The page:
Friday, December 13, 2019

Christmas Kid

If I were to think of the most amazing human on the planet right now, all of my thoughts might point to my son Julian.  Sometimes it is so weird for me to refer to him as "my son."  Somehow he feels like more than that. I can pretend though.  But he is at that magical age where he's a kid in many ways and is able to enjoy the best parts about being a kid but also an interesting human as well.  In fact, I just read an article in the excellent Reader's Digest about why following your dreams you had as a ten-year-old will make you happy and I love looking at Julian with that information in my mind.  Who are you now? What are your dreams? He's fun and silly and still a kid and he's also able to have complex thoughts and make real goals for himself and examine things intelligently. 

This article says that life satisfaction depends on "remembering who we were during that unique developmental stage, where everything that's in us shows itself for the first time."  I love it.  What we loved at age ten will stay with us forever.  Right now he questions everything, and thoughtfully.  He is a natural leader in that he actually doesn't have many close friends but seems to find them at school and drift from group to group to play whatever/whenever suits his mood.  Or, he'll bring a book and read it all during recess because that's exactly what he chooses to do.  Whenever we go to the school for something, kids are always saying hi to him and Sean and I are like, "do you know him?"  "No..."  It's such a puzzle.

This summer he made his own signs and collection boxes out of cardboard and solicited donations from passersby to give to the Primary Children's Hospital. He did it on his own. I was like, where is Julian? Oh, he's out on the corner. This was when he'd made the lofty goal of reading War and Peace so he'd bring that out with him while he waited for people to stop.  He says he's socially awkward yet he has no qualms about doing what I would think would be frightening for someone who thinks so.  He told me he'd listened to some kids in older grades at school make up their own business using skills they had for some entrepreneurial project.  Frustrated, he said he didn't have any profitable skills but thought he could get money this way and donate it to a good cause.  So I sit back and watch him do things like this and I'm like, no profitable skills, eh?

This doesn't mean his life is easy. He gets teased, left out. Kids aren't sure what to do with him. He knows it, he sees it.  But man, I'll be darned if he lets it get him down.  It's like.. it's like he knows his worth, or something.  It's the weirdest thing.  What a marvel.   Here's one more example of him taking charge of his problems:

He was telling me about how disgusting the bathrooms are at school. And, indeed, they sounded foul.  I told him to do something about it. Write a letter! I say.   And so he did:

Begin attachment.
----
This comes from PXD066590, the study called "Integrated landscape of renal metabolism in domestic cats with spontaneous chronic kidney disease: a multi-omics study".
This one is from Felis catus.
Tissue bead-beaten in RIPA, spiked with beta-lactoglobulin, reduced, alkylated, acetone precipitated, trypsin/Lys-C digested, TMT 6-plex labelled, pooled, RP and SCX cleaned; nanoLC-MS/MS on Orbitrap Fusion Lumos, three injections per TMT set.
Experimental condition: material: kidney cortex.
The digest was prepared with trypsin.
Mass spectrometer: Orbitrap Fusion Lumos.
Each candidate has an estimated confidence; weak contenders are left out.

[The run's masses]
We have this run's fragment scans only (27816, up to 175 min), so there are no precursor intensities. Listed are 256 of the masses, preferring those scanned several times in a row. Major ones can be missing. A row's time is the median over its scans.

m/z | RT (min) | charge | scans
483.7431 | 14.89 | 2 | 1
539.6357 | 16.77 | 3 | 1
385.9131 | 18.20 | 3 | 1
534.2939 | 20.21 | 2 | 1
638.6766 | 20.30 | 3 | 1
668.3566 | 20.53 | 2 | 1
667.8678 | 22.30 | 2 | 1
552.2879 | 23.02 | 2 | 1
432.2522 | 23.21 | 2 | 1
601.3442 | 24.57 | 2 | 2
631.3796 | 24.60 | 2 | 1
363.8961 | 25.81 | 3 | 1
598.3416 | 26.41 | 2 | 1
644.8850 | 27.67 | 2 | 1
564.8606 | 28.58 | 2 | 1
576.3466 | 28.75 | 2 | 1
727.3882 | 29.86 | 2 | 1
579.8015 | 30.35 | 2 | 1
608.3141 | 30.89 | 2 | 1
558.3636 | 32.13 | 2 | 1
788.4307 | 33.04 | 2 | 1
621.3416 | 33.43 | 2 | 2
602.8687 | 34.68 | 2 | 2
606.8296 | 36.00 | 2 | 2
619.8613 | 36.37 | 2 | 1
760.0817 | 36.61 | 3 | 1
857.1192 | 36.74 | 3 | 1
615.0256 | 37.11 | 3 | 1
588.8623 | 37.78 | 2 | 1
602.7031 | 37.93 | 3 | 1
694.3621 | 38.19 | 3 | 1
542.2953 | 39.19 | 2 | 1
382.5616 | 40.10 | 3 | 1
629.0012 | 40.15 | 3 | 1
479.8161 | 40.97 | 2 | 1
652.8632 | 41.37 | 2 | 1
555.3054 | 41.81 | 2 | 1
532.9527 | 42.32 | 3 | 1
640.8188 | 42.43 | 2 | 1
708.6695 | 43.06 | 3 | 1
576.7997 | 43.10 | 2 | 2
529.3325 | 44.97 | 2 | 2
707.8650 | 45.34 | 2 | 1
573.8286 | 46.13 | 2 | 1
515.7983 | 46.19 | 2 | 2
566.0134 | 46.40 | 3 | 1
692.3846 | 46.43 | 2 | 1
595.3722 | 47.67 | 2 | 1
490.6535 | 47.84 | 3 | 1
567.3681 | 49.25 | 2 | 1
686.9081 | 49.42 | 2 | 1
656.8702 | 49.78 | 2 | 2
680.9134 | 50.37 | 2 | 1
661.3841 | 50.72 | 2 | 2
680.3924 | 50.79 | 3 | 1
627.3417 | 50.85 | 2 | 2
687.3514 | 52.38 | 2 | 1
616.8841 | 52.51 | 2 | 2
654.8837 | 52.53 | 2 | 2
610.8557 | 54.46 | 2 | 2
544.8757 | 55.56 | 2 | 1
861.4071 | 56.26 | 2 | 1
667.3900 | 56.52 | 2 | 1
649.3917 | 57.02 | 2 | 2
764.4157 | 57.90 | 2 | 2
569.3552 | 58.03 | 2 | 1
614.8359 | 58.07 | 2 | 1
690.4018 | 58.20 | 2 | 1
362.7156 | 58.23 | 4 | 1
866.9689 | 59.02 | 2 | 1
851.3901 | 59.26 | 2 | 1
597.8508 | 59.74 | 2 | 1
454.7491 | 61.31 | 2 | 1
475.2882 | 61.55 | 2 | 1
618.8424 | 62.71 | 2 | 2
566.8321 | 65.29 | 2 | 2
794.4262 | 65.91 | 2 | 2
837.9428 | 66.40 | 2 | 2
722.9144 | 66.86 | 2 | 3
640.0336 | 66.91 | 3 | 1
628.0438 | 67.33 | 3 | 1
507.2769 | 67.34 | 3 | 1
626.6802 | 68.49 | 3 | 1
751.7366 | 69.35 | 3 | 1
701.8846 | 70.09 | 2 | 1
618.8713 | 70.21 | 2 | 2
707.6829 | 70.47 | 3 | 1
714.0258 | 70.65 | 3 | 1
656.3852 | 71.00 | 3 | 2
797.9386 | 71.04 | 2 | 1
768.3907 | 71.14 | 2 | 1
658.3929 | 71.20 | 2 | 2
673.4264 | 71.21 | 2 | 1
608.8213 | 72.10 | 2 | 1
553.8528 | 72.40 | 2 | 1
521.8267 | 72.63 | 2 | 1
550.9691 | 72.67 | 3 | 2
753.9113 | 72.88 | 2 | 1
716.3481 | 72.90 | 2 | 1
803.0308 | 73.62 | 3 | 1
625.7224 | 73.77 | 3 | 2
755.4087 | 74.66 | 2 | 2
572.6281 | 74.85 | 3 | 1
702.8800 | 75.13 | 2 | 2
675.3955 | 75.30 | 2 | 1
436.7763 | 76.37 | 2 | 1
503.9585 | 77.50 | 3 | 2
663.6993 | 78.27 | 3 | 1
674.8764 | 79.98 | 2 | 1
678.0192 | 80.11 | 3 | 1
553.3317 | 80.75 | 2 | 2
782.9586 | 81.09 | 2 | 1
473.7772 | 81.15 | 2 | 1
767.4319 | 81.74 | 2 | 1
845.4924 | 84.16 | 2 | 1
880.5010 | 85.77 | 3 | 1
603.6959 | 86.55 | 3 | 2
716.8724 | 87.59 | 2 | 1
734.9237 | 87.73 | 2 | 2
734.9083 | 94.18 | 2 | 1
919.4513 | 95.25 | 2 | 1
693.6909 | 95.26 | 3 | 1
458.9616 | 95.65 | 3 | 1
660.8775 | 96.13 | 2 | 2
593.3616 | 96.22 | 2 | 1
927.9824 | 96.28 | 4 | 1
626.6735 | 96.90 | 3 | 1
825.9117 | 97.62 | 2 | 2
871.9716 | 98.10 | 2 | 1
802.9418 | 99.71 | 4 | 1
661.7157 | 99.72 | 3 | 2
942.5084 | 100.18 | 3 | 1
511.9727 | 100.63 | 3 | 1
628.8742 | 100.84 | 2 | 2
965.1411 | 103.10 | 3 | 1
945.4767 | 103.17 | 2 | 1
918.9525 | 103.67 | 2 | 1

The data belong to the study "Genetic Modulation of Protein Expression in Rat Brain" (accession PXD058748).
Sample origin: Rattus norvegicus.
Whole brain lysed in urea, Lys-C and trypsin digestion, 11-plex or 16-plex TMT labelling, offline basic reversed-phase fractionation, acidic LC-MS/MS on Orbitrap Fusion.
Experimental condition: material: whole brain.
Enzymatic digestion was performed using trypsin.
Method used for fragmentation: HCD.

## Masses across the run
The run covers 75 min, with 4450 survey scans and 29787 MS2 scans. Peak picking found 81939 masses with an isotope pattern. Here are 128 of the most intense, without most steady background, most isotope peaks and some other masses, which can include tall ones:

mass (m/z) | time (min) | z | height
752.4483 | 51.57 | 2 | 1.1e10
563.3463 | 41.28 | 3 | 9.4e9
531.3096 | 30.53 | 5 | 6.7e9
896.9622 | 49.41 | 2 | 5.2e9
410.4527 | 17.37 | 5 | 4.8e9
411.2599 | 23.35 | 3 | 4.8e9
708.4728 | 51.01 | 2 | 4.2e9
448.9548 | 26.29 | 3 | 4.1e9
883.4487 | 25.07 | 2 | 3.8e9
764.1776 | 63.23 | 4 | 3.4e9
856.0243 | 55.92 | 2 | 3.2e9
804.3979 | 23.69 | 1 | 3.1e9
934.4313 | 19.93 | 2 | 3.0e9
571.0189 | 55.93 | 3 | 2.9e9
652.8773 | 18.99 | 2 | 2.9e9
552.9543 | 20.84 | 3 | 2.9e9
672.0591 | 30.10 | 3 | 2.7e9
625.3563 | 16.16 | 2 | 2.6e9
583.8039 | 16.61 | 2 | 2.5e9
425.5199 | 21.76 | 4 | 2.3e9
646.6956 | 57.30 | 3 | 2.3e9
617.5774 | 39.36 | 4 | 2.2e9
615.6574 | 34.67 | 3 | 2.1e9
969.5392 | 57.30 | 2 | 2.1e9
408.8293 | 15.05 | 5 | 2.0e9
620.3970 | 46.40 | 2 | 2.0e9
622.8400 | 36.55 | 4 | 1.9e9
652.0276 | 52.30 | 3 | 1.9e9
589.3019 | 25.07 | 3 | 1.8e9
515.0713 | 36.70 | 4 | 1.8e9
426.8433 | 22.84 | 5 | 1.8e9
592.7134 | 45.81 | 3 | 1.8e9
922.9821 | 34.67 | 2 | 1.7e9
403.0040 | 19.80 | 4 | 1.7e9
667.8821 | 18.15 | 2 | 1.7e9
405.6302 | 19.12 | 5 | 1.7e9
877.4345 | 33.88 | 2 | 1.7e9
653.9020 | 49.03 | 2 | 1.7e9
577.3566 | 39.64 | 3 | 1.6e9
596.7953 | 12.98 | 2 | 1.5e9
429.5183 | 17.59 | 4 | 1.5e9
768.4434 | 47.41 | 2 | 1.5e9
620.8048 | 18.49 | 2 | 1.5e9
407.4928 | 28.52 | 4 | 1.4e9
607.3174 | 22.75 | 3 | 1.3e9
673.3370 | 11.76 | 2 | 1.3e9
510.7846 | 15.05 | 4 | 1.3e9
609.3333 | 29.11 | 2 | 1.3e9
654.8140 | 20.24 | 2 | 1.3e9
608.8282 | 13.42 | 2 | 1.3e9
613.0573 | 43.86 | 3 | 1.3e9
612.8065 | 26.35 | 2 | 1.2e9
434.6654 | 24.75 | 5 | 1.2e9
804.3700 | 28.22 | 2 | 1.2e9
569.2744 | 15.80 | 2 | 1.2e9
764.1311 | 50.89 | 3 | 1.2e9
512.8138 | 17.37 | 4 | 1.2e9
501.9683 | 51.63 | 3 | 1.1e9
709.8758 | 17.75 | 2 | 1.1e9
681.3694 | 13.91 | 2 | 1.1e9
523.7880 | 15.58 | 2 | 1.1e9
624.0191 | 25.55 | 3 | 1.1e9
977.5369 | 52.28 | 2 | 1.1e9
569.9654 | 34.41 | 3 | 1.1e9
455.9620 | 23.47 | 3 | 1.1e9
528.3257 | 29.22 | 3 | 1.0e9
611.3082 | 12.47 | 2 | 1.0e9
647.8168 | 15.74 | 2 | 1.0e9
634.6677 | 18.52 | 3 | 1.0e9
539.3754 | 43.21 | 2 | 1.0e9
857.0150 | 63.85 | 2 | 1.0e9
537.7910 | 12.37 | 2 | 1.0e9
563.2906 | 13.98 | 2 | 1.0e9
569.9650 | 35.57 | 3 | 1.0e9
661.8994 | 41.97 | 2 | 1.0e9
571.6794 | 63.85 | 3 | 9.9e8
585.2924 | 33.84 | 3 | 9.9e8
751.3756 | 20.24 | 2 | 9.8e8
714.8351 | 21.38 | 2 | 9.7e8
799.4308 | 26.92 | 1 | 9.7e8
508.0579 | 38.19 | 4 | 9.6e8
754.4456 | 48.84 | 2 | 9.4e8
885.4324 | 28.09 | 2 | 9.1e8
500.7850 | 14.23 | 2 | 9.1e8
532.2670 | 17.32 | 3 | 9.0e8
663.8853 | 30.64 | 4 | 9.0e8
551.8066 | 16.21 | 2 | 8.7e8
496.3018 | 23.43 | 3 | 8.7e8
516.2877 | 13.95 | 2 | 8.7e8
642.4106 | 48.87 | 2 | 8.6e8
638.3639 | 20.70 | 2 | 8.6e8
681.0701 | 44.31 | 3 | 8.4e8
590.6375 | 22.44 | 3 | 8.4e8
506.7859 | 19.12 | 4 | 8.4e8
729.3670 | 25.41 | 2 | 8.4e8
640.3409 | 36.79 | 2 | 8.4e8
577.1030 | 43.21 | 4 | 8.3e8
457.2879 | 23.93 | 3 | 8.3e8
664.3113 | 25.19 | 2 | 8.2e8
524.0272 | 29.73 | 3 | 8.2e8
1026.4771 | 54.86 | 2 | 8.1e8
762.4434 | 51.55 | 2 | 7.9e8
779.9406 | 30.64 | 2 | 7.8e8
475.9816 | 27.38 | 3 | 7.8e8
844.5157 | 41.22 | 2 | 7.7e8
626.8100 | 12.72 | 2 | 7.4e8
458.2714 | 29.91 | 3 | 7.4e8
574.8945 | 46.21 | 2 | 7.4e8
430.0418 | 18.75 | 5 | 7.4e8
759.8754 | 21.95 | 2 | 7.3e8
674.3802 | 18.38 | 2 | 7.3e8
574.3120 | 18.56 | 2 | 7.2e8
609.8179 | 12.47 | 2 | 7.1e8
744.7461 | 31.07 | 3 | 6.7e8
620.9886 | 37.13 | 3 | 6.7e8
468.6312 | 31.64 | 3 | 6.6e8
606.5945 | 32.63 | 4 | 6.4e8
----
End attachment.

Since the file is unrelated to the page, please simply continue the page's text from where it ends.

"filthy poo smear."
Like, how is one taught to write a persuasive essay? Is it in English class? Would lesson #1 be "have strong convictions."   "Be aware of injustices around you."   "Know you are capable of making a difference."  How is this taught?

He told me he noticed a change after-- the TP on the ceiling had been cleaned off, for example.  I hope he remains encouraged.

He had been struggling socially and again, he took an offhanded suggestion and immediately put it into action (I need to be careful) and he started writing kind notes to everyone he saw. "Have a great day!" "You can do it!"  "You're one in a million!"  Dozens a day.  He's kind of intense.  He told me he started a group of Kindness Capers and he was the CEO.  Another competing group was formed (or had been already and turned into a foe) and they had a bit of a rivalry going on there for a while.  Elementary school is so weird.  I honestly don't know what to make of most of this.  

He'll tell me things like, "I was looking at something in the hallway and a kid came up to me and said 'hi, Julian!' and he tried to talk to me and I didn't want to talk, I just wanted to work on my thing. I didn't even know him. It was so annoying."   So we're working on things.  I told him he needs to keep reaching out to other students, being kind, trying to make a difference in at least one person's day, or do things to make the school better so that when the time comes to run for political office, he'll already have a decent following.  Because this kid, I'll tell ya.

One last thing.  He recently had a piano recital. Typically, at the very end, his teacher hands out awards to various students for reaching certain goals.  Julian was awarded a medal with a few other students. He requested his teacher put it around his neck and then he turned around and saluted the entire crowd.  Like, what? What?

To close, I just wanted to mention a couple of quotes from this morning.  He's kind of a morning person and he makes them a complete joy.  He often speaks in poetry and I laugh at what comes out sometimes. He's quite verbose as well so I often miss things he's saying.  But he made one remark about the kitten, whom he calls Tines, nickname of Tiny:

"Oh, Tines.  She's always staring off somewhere, reconnecting to heaven."

And then this one as he was packing up getting ready to head out:

"There's this girl in my class who had guinea pigs. She was so excited. It was like, 

Day One:  'I'm getting guinea pigs!'   
Day Two: 'I'm getting guinea pigs!'  
Day Three: 'I'm getting guinea pigs!' 
Day Four: 'I'm getting guinea pigs!' 
Day Five: 'The guinea pigs are dead.'"

I gasped, burst out laughing, and asked, "hahahaha NO! Really??"  He laughed back and said it was true.  It was a horrible awful story but man, the telling of it was just excellent.  We both cringed and laughed and laughed and said our faretheewells.   

Again: This kid, I'll tell ya.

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